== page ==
Planet of the Apes Has Arrived, and It Is Spain
Planet of the Apes Has Arrived, and It Is Spain
Nikolas Kozloff, special to mongabay.com
July 3, 2008
Visiting Spain’s Barcelona zoo as a child, I was greeted to a memorable sight. In one of the cages sat a gorilla, but not just any primate. I had come face to face with the legendary albino ape “Little Snowflake.” Because of Snowflake’s white coat, when I looked at him I felt like I was peering into the eyes of a wizened old man. The only difference was that Snowflake’s eyes were pink!
Snowflake (known as Copito de Nieve in Spanish) had a small outside enclosure where he could romp and play with several female apes as well as his offspring which, unlike him, were non-albino. At least the apes had a place to stretch their legs outside, though unfortunately the enclosure was surrounded by concrete walls. There were no trees, just a couple of structures with metal bars from which Snowflake and his new family could hang from.
Though Snowflake was a source of endless fascination for thousands of Spanish children, few paused to consider the ape’s tragic story and the deplorable circumstances surrounding his capture. In 1966, a local farmer in Equatorial Guinea (at the time a Spanish colony) saw Snowflake outside his village and killed all the rest of the poor ape’s family, who were charcoal in color. Terrorized, Snowflake clung to his mother’s neck and buried his head in her fur. Copito, the only albino gorilla known to man, was later purchased by a Catalan primatologist, Jordi Sabater.
Snowflake as a juvenile. Courtesy of The Barcelona Zoo
In Barcelona, Snowflake became a national sensation. Mentioned in tourist guides and put on postcards, he became a popular mascot for Barcelona. During his life at the zoo, Copito fathered 22 offspring (6 survived to adulthood) with three females, and lived to see his grandchildren. In 2001 he began to suffer from a rare form of skin cancer, possibly related to his albinism. Thousands visited the zoo to say goodbye to Copito before he was finally euthanized in November, 2003. Though Copito lived longer than the average Western Lowland Gorilla, this can hardly make up for the substandard living conditions at the zoo not to mention the horrific story of his capture.
A Legal Breakthrough
Fortunately, Spain is now seeking to make amends for its historic lack of regard toward primates. Last week, the country’s parliament voiced its support for the rights of great apes (which include gorillas, chimpanzees, and orangutans) to life and freedom. It’s the first time any national legislature has called for such rights for non-humans and represents a great breakthrough. “This is a historic day in the struggle for animal rights and in defense of our evolutionary comrades, which will doubtless go down in the history of humanity,” said Pedro Pozas, an animal rights advocate.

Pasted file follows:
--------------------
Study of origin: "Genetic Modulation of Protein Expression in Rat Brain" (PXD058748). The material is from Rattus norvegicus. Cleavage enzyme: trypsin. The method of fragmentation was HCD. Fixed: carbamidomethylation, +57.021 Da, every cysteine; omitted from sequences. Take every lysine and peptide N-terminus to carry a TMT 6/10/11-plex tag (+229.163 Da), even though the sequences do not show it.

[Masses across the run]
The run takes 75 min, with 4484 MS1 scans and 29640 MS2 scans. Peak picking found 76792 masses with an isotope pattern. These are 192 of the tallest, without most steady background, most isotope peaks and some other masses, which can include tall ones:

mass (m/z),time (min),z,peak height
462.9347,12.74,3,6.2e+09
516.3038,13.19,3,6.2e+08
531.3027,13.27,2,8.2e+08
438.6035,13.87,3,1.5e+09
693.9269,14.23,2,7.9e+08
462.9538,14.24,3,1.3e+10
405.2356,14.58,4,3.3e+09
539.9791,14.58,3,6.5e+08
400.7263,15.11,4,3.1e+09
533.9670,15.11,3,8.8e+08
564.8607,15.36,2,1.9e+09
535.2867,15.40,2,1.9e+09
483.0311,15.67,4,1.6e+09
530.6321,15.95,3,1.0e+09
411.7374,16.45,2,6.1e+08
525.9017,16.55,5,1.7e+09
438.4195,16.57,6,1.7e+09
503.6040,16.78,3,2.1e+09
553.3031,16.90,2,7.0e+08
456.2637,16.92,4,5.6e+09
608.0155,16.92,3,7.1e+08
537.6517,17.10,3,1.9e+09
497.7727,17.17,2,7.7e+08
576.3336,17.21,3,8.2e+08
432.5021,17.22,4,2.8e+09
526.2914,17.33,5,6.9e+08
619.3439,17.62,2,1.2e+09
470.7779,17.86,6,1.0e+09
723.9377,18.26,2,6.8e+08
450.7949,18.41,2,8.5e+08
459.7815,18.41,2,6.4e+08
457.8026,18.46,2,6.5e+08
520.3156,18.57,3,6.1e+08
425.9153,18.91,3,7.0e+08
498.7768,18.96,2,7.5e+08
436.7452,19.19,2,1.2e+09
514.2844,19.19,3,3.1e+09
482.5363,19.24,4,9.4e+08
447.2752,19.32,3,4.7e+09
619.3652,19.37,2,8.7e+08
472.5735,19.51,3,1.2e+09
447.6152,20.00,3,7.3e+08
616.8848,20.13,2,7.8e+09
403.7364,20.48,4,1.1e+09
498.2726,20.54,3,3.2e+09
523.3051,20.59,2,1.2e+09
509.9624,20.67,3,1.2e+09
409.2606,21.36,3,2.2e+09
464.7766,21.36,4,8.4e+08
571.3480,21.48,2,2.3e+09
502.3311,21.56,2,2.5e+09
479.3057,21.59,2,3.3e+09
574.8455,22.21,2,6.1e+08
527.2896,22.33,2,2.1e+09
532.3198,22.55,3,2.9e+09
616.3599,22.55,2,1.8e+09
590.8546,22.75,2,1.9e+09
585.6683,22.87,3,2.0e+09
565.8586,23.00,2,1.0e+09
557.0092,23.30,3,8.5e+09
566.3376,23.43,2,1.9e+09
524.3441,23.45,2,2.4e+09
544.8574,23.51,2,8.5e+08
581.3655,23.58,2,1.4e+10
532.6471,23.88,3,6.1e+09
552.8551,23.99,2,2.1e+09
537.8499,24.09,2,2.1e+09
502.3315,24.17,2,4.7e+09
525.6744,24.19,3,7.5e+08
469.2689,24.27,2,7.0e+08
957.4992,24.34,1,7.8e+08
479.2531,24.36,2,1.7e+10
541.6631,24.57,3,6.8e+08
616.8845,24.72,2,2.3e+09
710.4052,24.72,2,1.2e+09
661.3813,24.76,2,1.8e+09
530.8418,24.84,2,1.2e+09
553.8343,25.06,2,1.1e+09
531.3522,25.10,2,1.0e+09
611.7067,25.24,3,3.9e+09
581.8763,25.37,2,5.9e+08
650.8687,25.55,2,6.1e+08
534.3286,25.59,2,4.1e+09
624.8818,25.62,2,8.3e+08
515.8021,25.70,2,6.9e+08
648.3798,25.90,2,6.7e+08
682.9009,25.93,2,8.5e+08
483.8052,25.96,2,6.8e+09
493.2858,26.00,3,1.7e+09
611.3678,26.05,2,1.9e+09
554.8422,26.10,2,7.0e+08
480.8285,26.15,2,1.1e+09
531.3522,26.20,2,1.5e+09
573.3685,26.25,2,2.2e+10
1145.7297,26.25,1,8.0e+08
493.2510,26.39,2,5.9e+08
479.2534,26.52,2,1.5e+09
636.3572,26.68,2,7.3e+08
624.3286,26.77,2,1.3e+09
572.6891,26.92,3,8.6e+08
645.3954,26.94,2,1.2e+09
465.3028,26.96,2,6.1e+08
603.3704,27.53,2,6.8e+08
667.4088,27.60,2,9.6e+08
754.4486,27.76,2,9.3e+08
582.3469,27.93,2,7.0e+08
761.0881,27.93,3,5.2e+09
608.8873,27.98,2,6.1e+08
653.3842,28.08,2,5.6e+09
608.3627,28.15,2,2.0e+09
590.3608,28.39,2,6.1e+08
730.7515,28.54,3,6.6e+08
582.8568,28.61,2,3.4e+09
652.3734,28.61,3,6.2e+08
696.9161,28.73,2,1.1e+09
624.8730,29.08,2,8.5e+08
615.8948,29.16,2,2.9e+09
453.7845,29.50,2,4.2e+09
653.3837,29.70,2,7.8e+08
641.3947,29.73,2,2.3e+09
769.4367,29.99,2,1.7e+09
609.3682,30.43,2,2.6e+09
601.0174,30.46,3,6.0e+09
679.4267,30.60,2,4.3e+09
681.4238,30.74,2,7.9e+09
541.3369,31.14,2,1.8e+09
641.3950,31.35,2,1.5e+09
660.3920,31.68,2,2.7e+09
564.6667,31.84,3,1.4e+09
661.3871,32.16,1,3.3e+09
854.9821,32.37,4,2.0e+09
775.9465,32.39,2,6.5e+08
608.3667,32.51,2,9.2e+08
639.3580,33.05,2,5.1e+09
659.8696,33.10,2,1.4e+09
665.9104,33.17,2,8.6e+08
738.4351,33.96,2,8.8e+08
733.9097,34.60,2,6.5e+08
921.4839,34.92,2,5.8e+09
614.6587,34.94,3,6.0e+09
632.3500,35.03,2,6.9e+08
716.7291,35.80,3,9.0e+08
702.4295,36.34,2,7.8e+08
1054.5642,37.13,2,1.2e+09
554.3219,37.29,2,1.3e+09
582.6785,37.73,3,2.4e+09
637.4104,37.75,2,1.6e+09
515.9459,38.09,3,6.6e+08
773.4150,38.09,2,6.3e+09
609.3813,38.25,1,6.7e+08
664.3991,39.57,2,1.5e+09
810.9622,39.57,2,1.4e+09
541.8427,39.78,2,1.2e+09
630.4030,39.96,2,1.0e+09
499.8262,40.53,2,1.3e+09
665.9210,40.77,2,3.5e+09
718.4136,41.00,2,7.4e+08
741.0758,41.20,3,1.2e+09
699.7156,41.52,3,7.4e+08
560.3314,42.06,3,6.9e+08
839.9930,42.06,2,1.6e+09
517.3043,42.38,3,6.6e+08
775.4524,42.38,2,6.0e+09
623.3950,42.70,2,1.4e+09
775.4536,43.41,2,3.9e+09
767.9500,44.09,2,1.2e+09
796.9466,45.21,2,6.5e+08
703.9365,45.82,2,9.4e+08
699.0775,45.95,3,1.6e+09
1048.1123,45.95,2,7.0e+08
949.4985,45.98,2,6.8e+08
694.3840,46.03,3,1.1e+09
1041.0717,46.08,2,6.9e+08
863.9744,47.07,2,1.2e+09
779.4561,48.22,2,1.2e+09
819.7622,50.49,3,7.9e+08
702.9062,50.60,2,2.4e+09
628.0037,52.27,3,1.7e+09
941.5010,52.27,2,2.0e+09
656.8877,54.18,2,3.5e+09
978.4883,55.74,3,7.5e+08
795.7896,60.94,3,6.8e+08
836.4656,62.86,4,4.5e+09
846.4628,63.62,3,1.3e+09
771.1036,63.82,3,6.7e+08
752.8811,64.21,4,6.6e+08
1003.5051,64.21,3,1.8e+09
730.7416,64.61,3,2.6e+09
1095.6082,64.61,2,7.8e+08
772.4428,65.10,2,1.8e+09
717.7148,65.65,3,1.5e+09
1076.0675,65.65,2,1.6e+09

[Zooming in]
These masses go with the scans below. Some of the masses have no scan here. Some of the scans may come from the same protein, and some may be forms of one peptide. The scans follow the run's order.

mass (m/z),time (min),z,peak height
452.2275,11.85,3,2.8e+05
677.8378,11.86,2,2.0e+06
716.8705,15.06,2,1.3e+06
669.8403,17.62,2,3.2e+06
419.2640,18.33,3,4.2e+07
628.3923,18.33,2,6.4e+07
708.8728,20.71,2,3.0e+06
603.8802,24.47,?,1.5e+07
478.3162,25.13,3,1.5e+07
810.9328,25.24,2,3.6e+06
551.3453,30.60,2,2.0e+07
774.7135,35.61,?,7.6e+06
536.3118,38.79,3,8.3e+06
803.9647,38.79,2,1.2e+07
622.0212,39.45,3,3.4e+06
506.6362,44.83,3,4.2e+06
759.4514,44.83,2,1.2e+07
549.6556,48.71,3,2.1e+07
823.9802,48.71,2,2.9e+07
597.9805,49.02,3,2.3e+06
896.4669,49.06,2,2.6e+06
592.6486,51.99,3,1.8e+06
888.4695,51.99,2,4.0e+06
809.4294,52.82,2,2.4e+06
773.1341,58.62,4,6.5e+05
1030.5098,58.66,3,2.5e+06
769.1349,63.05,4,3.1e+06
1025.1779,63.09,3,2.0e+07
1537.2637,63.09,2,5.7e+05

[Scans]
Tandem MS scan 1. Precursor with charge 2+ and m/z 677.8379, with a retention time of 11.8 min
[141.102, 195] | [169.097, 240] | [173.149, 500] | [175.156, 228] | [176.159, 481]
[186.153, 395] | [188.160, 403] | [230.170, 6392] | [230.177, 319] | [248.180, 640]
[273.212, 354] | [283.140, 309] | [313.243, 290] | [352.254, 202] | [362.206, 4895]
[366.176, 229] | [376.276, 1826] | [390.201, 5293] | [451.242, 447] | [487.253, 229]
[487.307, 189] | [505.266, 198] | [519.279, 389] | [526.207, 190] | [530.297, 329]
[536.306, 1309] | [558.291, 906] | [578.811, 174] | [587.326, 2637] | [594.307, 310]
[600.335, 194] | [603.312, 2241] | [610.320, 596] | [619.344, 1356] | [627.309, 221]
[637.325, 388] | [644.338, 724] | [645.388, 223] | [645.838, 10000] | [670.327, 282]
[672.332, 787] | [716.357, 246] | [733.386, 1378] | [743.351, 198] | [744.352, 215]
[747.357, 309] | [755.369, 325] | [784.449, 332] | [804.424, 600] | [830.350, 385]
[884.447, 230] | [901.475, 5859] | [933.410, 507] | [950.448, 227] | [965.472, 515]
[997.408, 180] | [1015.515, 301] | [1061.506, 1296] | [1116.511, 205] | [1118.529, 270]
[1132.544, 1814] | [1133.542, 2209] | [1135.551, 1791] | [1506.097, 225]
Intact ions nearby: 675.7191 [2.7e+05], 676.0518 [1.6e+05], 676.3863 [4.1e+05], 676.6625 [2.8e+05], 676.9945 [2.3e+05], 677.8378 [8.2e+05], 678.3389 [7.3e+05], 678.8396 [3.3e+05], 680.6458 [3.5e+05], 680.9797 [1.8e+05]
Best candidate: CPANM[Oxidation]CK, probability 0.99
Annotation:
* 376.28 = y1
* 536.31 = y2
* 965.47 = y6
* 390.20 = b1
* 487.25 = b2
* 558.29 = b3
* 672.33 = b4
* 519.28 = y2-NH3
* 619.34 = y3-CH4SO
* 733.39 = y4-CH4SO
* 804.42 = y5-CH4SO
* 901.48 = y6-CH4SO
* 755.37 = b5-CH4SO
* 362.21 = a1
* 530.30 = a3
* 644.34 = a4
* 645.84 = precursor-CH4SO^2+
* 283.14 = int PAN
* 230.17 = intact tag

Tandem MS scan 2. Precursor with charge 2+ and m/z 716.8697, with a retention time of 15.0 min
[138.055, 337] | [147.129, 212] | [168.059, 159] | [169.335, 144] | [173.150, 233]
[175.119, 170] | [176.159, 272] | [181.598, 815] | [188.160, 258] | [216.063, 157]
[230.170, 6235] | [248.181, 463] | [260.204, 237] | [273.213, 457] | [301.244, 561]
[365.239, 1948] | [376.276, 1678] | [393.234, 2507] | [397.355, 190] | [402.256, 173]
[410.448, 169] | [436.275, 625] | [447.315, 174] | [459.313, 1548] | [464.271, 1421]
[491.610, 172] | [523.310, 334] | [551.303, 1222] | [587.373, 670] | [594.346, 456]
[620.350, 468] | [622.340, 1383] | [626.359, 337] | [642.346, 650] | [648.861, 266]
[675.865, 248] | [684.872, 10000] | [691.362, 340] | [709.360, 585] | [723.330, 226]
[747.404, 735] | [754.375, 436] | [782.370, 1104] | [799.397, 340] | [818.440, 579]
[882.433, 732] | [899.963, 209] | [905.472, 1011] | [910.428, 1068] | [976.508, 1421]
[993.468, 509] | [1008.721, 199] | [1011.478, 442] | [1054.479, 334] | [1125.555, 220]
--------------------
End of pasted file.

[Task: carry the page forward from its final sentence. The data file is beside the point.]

Pozas is the Spanish director of the Great Apes Project, a Seattle-based organization which started up in 1993. The group was founded by philosophers Peter Singer and Paola Cavalieri, who argued that that “non-human hominids” like chimpanzees, gorillas, orangutans and bonobos should enjoy the right to life, freedom and not to be tortured. Pozas and his colleagues have long argued that great apes share more than genetically similar DNA with their human counterparts. According to the organization’s own Web site, “They [apes] enjoy a rich emotional and cultural existence in which they experience emotions such as fear, anxiety and happiness. They share the intellectual capacity to create and use tools, learn and teach other languages. They remember their past and plan for their future.” Such claims have been bolstered by an enormous amount of data collected by scientists such as Jane Goodall, Diane Fossey and Birute Galdikas.
Wild silverback gorilla in Gabon.
The new resolutions have cross-party, majority support in parliament and are expected to become law. The government therefore is now committed to update the statute book within a year to outlaw harmful experiments on apes in Spain. “We have no knowledge of great apes being used in experiments in Spain, but there is currently no law preventing that from happening,” Pozas remarked. Keeping apes for circuses, television commercials or filming will be forbidden and breaking the new laws will become an offence under Spain’s penal code. Though keeping Spain’s estimated 315 apes in zoos will still be legal, conditions will have to improve in many facilities in order to comply with the new law. Animal rights activists claim that 70 per cent of apes in Spanish zoos currently live in sub-human conditions.
The political momentum for ape legislation has been building for some time. In 2007 the Spanish Balearic Islands, a popular tourist destination located in the western Mediterranean, approved a similar resolution to grant legal rights to great apes. The Balearic legislation did not provide “human rights” to apes, though it did recognize basic legal protections supported by biological and scientific evidence that great apes, like human children, experience an emotional and intellectual conscience similar to that of human children. By declaring its support for fundamental rights for great apes, the Balearic Parliament established an important legal precedent that primates were conscious, self-aware beings that should not be tortured, abused and neglected.